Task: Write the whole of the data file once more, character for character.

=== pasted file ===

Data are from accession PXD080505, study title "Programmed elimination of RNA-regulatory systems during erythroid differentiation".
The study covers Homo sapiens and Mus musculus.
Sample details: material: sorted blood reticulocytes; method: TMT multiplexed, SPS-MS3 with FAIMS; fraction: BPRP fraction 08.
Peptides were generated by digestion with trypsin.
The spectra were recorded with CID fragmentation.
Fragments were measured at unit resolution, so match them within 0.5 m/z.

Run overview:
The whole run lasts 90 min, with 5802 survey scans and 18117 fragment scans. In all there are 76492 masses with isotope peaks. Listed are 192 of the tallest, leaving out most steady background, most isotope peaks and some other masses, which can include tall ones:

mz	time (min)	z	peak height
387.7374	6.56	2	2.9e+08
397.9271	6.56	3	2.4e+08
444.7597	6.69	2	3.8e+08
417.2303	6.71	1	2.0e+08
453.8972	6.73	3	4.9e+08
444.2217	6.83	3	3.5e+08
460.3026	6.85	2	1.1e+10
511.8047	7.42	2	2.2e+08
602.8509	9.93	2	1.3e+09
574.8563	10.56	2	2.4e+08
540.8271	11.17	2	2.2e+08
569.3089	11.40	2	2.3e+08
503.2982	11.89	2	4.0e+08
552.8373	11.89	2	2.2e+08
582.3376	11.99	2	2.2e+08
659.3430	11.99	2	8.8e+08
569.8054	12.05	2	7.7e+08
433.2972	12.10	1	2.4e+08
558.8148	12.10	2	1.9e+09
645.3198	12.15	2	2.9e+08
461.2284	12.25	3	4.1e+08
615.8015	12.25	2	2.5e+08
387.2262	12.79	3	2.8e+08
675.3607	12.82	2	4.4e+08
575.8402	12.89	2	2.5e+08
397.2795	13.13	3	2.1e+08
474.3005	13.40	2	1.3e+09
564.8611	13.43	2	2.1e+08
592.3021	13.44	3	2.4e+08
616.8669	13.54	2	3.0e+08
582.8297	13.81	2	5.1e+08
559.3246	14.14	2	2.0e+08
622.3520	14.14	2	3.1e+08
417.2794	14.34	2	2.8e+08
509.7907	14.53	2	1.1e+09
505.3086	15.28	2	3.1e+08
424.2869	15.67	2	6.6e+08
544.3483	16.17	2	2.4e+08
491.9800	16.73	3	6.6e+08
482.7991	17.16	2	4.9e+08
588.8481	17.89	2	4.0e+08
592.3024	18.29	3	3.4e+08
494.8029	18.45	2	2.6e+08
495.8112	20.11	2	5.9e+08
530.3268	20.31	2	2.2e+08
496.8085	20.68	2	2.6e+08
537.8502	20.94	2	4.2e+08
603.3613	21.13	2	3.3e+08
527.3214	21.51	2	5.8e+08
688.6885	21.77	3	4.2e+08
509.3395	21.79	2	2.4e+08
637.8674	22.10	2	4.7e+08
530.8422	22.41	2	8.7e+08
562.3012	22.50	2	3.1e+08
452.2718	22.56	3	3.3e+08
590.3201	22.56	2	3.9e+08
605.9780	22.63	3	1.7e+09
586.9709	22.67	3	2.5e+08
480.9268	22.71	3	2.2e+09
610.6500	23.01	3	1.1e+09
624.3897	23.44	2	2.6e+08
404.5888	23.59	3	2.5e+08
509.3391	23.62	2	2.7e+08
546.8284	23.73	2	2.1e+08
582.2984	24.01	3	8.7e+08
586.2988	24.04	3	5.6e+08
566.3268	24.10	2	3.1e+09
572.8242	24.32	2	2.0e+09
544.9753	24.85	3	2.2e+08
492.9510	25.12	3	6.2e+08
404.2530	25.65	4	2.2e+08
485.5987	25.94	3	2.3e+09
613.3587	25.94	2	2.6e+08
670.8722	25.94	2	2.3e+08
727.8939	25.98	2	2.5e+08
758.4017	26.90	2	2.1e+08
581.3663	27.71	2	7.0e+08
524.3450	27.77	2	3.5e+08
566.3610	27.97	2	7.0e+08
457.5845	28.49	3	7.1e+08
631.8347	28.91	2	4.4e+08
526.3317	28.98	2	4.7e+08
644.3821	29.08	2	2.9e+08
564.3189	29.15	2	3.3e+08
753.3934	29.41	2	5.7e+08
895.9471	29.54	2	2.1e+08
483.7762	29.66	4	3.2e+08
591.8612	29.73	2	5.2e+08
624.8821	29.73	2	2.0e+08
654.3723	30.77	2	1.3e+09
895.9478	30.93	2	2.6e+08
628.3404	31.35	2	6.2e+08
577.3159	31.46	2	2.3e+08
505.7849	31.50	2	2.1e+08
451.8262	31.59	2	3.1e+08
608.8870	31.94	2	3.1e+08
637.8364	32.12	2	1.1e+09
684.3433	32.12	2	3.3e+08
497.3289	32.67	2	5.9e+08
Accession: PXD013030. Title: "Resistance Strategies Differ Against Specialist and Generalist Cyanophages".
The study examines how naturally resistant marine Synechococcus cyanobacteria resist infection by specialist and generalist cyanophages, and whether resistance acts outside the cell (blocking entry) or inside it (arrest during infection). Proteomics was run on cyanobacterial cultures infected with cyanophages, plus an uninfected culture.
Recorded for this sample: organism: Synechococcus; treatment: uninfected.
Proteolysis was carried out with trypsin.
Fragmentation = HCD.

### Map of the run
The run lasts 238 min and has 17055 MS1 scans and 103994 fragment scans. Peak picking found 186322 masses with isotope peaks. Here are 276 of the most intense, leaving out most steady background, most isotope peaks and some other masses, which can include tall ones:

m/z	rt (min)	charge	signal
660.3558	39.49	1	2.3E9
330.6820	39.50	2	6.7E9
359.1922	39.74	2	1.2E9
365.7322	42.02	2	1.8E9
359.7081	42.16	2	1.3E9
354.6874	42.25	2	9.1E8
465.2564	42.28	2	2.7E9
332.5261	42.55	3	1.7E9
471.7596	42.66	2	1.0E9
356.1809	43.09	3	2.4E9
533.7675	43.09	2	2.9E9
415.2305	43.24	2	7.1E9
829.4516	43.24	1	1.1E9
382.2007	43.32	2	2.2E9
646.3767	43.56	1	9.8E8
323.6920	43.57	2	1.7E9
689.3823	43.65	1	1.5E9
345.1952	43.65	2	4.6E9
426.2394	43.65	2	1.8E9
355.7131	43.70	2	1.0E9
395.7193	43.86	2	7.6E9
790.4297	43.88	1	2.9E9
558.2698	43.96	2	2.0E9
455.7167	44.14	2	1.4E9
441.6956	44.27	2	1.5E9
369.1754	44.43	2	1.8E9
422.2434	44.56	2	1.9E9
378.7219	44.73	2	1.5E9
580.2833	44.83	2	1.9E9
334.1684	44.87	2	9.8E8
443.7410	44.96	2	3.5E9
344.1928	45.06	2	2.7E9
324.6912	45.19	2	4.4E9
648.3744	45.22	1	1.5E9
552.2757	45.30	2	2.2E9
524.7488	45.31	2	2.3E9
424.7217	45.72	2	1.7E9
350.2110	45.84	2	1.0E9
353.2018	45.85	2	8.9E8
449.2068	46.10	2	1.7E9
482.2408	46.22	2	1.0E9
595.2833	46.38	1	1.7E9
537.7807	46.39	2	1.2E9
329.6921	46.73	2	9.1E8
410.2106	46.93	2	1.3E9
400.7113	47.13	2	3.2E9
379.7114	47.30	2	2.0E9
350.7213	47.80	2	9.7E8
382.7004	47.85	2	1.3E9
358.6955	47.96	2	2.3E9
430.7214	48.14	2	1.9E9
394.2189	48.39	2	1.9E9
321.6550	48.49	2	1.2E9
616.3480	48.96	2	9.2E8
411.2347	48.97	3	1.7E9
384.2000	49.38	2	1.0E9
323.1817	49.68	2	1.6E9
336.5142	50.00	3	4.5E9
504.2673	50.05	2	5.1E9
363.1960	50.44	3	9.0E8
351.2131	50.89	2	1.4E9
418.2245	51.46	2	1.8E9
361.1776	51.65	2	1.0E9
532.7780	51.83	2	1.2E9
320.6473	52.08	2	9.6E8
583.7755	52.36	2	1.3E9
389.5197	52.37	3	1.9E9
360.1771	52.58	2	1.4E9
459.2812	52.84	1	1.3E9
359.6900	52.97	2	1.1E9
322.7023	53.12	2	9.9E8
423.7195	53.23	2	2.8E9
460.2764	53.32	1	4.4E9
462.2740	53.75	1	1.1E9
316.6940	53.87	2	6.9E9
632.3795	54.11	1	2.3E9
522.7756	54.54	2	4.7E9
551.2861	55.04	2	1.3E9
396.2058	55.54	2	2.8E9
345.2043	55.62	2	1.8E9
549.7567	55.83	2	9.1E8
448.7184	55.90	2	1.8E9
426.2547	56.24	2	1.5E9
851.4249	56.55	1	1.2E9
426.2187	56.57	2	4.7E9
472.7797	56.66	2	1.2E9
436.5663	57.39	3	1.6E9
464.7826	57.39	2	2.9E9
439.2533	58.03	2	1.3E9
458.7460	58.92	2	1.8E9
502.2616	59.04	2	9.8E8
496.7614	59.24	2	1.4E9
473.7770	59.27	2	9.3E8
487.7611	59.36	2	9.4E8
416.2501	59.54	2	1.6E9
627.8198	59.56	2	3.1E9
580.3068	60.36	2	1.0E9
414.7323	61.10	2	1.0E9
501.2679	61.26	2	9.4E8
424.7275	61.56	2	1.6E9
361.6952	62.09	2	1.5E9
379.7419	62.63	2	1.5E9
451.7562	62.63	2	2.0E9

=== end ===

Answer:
Data are from accession PXD080505, study title "Programmed elimination of RNA-regulatory systems during erythroid differentiation".
The study covers Homo sapiens and Mus musculus.
Sample details: material: sorted blood reticulocytes; method: TMT multiplexed, SPS-MS3 with FAIMS; fraction: BPRP fraction 08.
Peptides were generated by digestion with trypsin.
The spectra were recorded with CID fragmentation.
Fragments were measured at unit resolution, so match them within 0.5 m/z.

Run overview:
The whole run lasts 90 min, with 5802 survey scans and 18117 fragment scans. In all there are 76492 masses with isotope peaks. Listed are 192 of the tallest, leaving out most steady background, most isotope peaks and some other masses, which can include tall ones:

mz	time (min)	z	peak height
387.7374	6.56	2	2.9e+08
397.9271	6.56	3	2.4e+08
444.7597	6.69	2	3.8e+08
417.2303	6.71	1	2.0e+08
453.8972	6.73	3	4.9e+08
444.2217	6.83	3	3.5e+08
460.3026	6.85	2	1.1e+10
511.8047	7.42	2	2.2e+08
602.8509	9.93	2	1.3e+09
574.8563	10.56	2	2.4e+08
540.8271	11.17	2	2.2e+08
569.3089	11.40	2	2.3e+08
503.2982	11.89	2	4.0e+08
552.8373	11.89	2	2.2e+08
582.3376	11.99	2	2.2e+08
659.3430	11.99	2	8.8e+08
569.8054	12.05	2	7.7e+08
433.2972	12.10	1	2.4e+08
558.8148	12.10	2	1.9e+09
645.3198	12.15	2	2.9e+08
461.2284	12.25	3	4.1e+08
615.8015	12.25	2	2.5e+08
387.2262	12.79	3	2.8e+08
675.3607	12.82	2	4.4e+08
575.8402	12.89	2	2.5e+08
397.2795	13.13	3	2.1e+08
474.3005	13.40	2	1.3e+09
564.8611	13.43	2	2.1e+08
592.3021	13.44	3	2.4e+08
616.8669	13.54	2	3.0e+08
582.8297	13.81	2	5.1e+08
559.3246	14.14	2	2.0e+08
622.3520	14.14	2	3.1e+08
417.2794	14.34	2	2.8e+08
509.7907	14.53	2	1.1e+09
505.3086	15.28	2	3.1e+08
424.2869	15.67	2	6.6e+08
544.3483	16.17	2	2.4e+08
491.9800	16.73	3	6.6e+08
482.7991	17.16	2	4.9e+08
588.8481	17.89	2	4.0e+08
592.3024	18.29	3	3.4e+08
494.8029	18.45	2	2.6e+08
495.8112	20.11	2	5.9e+08
530.3268	20.31	2	2.2e+08
496.8085	20.68	2	2.6e+08
537.8502	20.94	2	4.2e+08
603.3613	21.13	2	3.3e+08
527.3214	21.51	2	5.8e+08
688.6885	21.77	3	4.2e+08
509.3395	21.79	2	2.4e+08
637.8674	22.10	2	4.7e+08
530.8422	22.41	2	8.7e+08
562.3012	22.50	2	3.1e+08
452.2718	22.56	3	3.3e+08
590.3201	22.56	2	3.9e+08
605.9780	22.63	3	1.7e+09
586.9709	22.67	3	2.5e+08
480.9268	22.71	3	2.2e+09
610.6500	23.01	3	1.1e+09
624.3897	23.44	2	2.6e+08
404.5888	23.59	3	2.5e+08
509.3391	23.62	2	2.7e+08
546.8284	23.73	2	2.1e+08
582.2984	24.01	3	8.7e+08
586.2988	24.04	3	5.6e+08
566.3268	24.10	2	3.1e+09
572.8242	24.32	2	2.0e+09
544.9753	24.85	3	2.2e+08
492.9510	25.12	3	6.2e+08
404.2530	25.65	4	2.2e+08
485.5987	25.94	3	2.3e+09
613.3587	25.94	2	2.6e+08
670.8722	25.94	2	2.3e+08
727.8939	25.98	2	2.5e+08
758.4017	26.90	2	2.1e+08
581.3663	27.71	2	7.0e+08
524.3450	27.77	2	3.5e+08
566.3610	27.97	2	7.0e+08
457.5845	28.49	3	7.1e+08
631.8347	28.91	2	4.4e+08
526.3317	28.98	2	4.7e+08
644.3821	29.08	2	2.9e+08
564.3189	29.15	2	3.3e+08
753.3934	29.41	2	5.7e+08
895.9471	29.54	2	2.1e+08
483.7762	29.66	4	3.2e+08
591.8612	29.73	2	5.2e+08
624.8821	29.73	2	2.0e+08
654.3723	30.77	2	1.3e+09
895.9478	30.93	2	2.6e+08
628.3404	31.35	2	6.2e+08
577.3159	31.46	2	2.3e+08
505.7849	31.50	2	2.1e+08
451.8262	31.59	2	3.1e+08
608.8870	31.94	2	3.1e+08
637.8364	32.12	2	1.1e+09
684.3433	32.12	2	3.3e+08
497.3289	32.67	2	5.9e+08
Accession: PXD013030. Title: "Resistance Strategies Differ Against Specialist and Generalist Cyanophages".
The study examines how naturally resistant marine Synechococcus cyanobacteria resist infection by specialist and generalist cyanophages, and whether resistance acts outside the cell (blocking entry) or inside it (arrest during infection). Proteomics was run on cyanobacterial cultures infected with cyanophages, plus an uninfected culture.
Recorded for this sample: organism: Synechococcus; treatment: uninfected.
Proteolysis was carried out with trypsin.
Fragmentation = HCD.

### Map of the run
The run lasts 238 min and has 17055 MS1 scans and 103994 fragment scans. Peak picking found 186322 masses with isotope peaks. Here are 276 of the most intense, leaving out most steady background, most isotope peaks and some other masses, which can include tall ones:

m/z	rt (min)	charge	signal
660.3558	39.49	1	2.3E9
330.6820	39.50	2	6.7E9
359.1922	39.74	2	1.2E9
365.7322	42.02	2	1.8E9
359.7081	42.16	2	1.3E9
354.6874	42.25	2	9.1E8
465.2564	42.28	2	2.7E9
332.5261	42.55	3	1.7E9
471.7596	42.66	2	1.0E9
356.1809	43.09	3	2.4E9
533.7675	43.09	2	2.9E9
415.2305	43.24	2	7.1E9
829.4516	43.24	1	1.1E9
382.2007	43.32	2	2.2E9
646.3767	43.56	1	9.8E8
323.6920	43.57	2	1.7E9
689.3823	43.65	1	1.5E9
345.1952	43.65	2	4.6E9
426.2394	43.65	2	1.8E9
355.7131	43.70	2	1.0E9
395.7193	43.86	2	7.6E9
790.4297	43.88	1	2.9E9
558.2698	43.96	2	2.0E9
455.7167	44.14	2	1.4E9
441.6956	44.27	2	1.5E9
369.1754	44.43	2	1.8E9
422.2434	44.56	2	1.9E9
378.7219	44.73	2	1.5E9
580.2833	44.83	2	1.9E9
334.1684	44.87	2	9.8E8
443.7410	44.96	2	3.5E9
344.1928	45.06	2	2.7E9
324.6912	45.19	2	4.4E9
648.3744	45.22	1	1.5E9
552.2757	45.30	2	2.2E9
524.7488	45.31	2	2.3E9
424.7217	45.72	2	1.7E9
350.2110	45.84	2	1.0E9
353.2018	45.85	2	8.9E8
449.2068	46.10	2	1.7E9
482.2408	46.22	2	1.0E9
595.2833	46.38	1	1.7E9
537.7807	46.39	2	1.2E9
329.6921	46.73	2	9.1E8
410.2106	46.93	2	1.3E9
400.7113	47.13	2	3.2E9
379.7114	47.30	2	2.0E9
350.7213	47.80	2	9.7E8
382.7004	47.85	2	1.3E9
358.6955	47.96	2	2.3E9
430.7214	48.14	2	1.9E9
394.2189	48.39	2	1.9E9
321.6550	48.49	2	1.2E9
616.3480	48.96	2	9.2E8
411.2347	48.97	3	1.7E9
384.2000	49.38	2	1.0E9
323.1817	49.68	2	1.6E9
336.5142	50.00	3	4.5E9
504.2673	50.05	2	5.1E9
363.1960	50.44	3	9.0E8
351.2131	50.89	2	1.4E9
418.2245	51.46	2	1.8E9
361.1776	51.65	2	1.0E9
532.7780	51.83	2	1.2E9
320.6473	52.08	2	9.6E8
583.7755	52.36	2	1.3E9
389.5197	52.37	3	1.9E9
360.1771	52.58	2	1.4E9
459.2812	52.84	1	1.3E9
359.6900	52.97	2	1.1E9
322.7023	53.12	2	9.9E8
423.7195	53.23	2	2.8E9
460.2764	53.32	1	4.4E9
462.2740	53.75	1	1.1E9
316.6940	53.87	2	6.9E9
632.3795	54.11	1	2.3E9
522.7756	54.54	2	4.7E9
551.2861	55.04	2	1.3E9
396.2058	55.54	2	2.8E9
345.2043	55.62	2	1.8E9
549.7567	55.83	2	9.1E8
448.7184	55.90	2	1.8E9
426.2547	56.24	2	1.5E9
851.4249	56.55	1	1.2E9
426.2187	56.57	2	4.7E9
472.7797	56.66	2	1.2E9
436.5663	57.39	3	1.6E9
464.7826	57.39	2	2.9E9
439.2533	58.03	2	1.3E9
458.7460	58.92	2	1.8E9
502.2616	59.04	2	9.8E8
496.7614	59.24	2	1.4E9
473.7770	59.27	2	9.3E8
487.7611	59.36	2	9.4E8
416.2501	59.54	2	1.6E9
627.8198	59.56	2	3.1E9
580.3068	60.36	2	1.0E9
414.7323	61.10	2	1.0E9
501.2679	61.26	2	9.4E8
424.7275	61.56	2	1.6E9
361.6952	62.09	2	1.5E9
379.7419	62.63	2	1.5E9
451.7562	62.63	2	2.0E9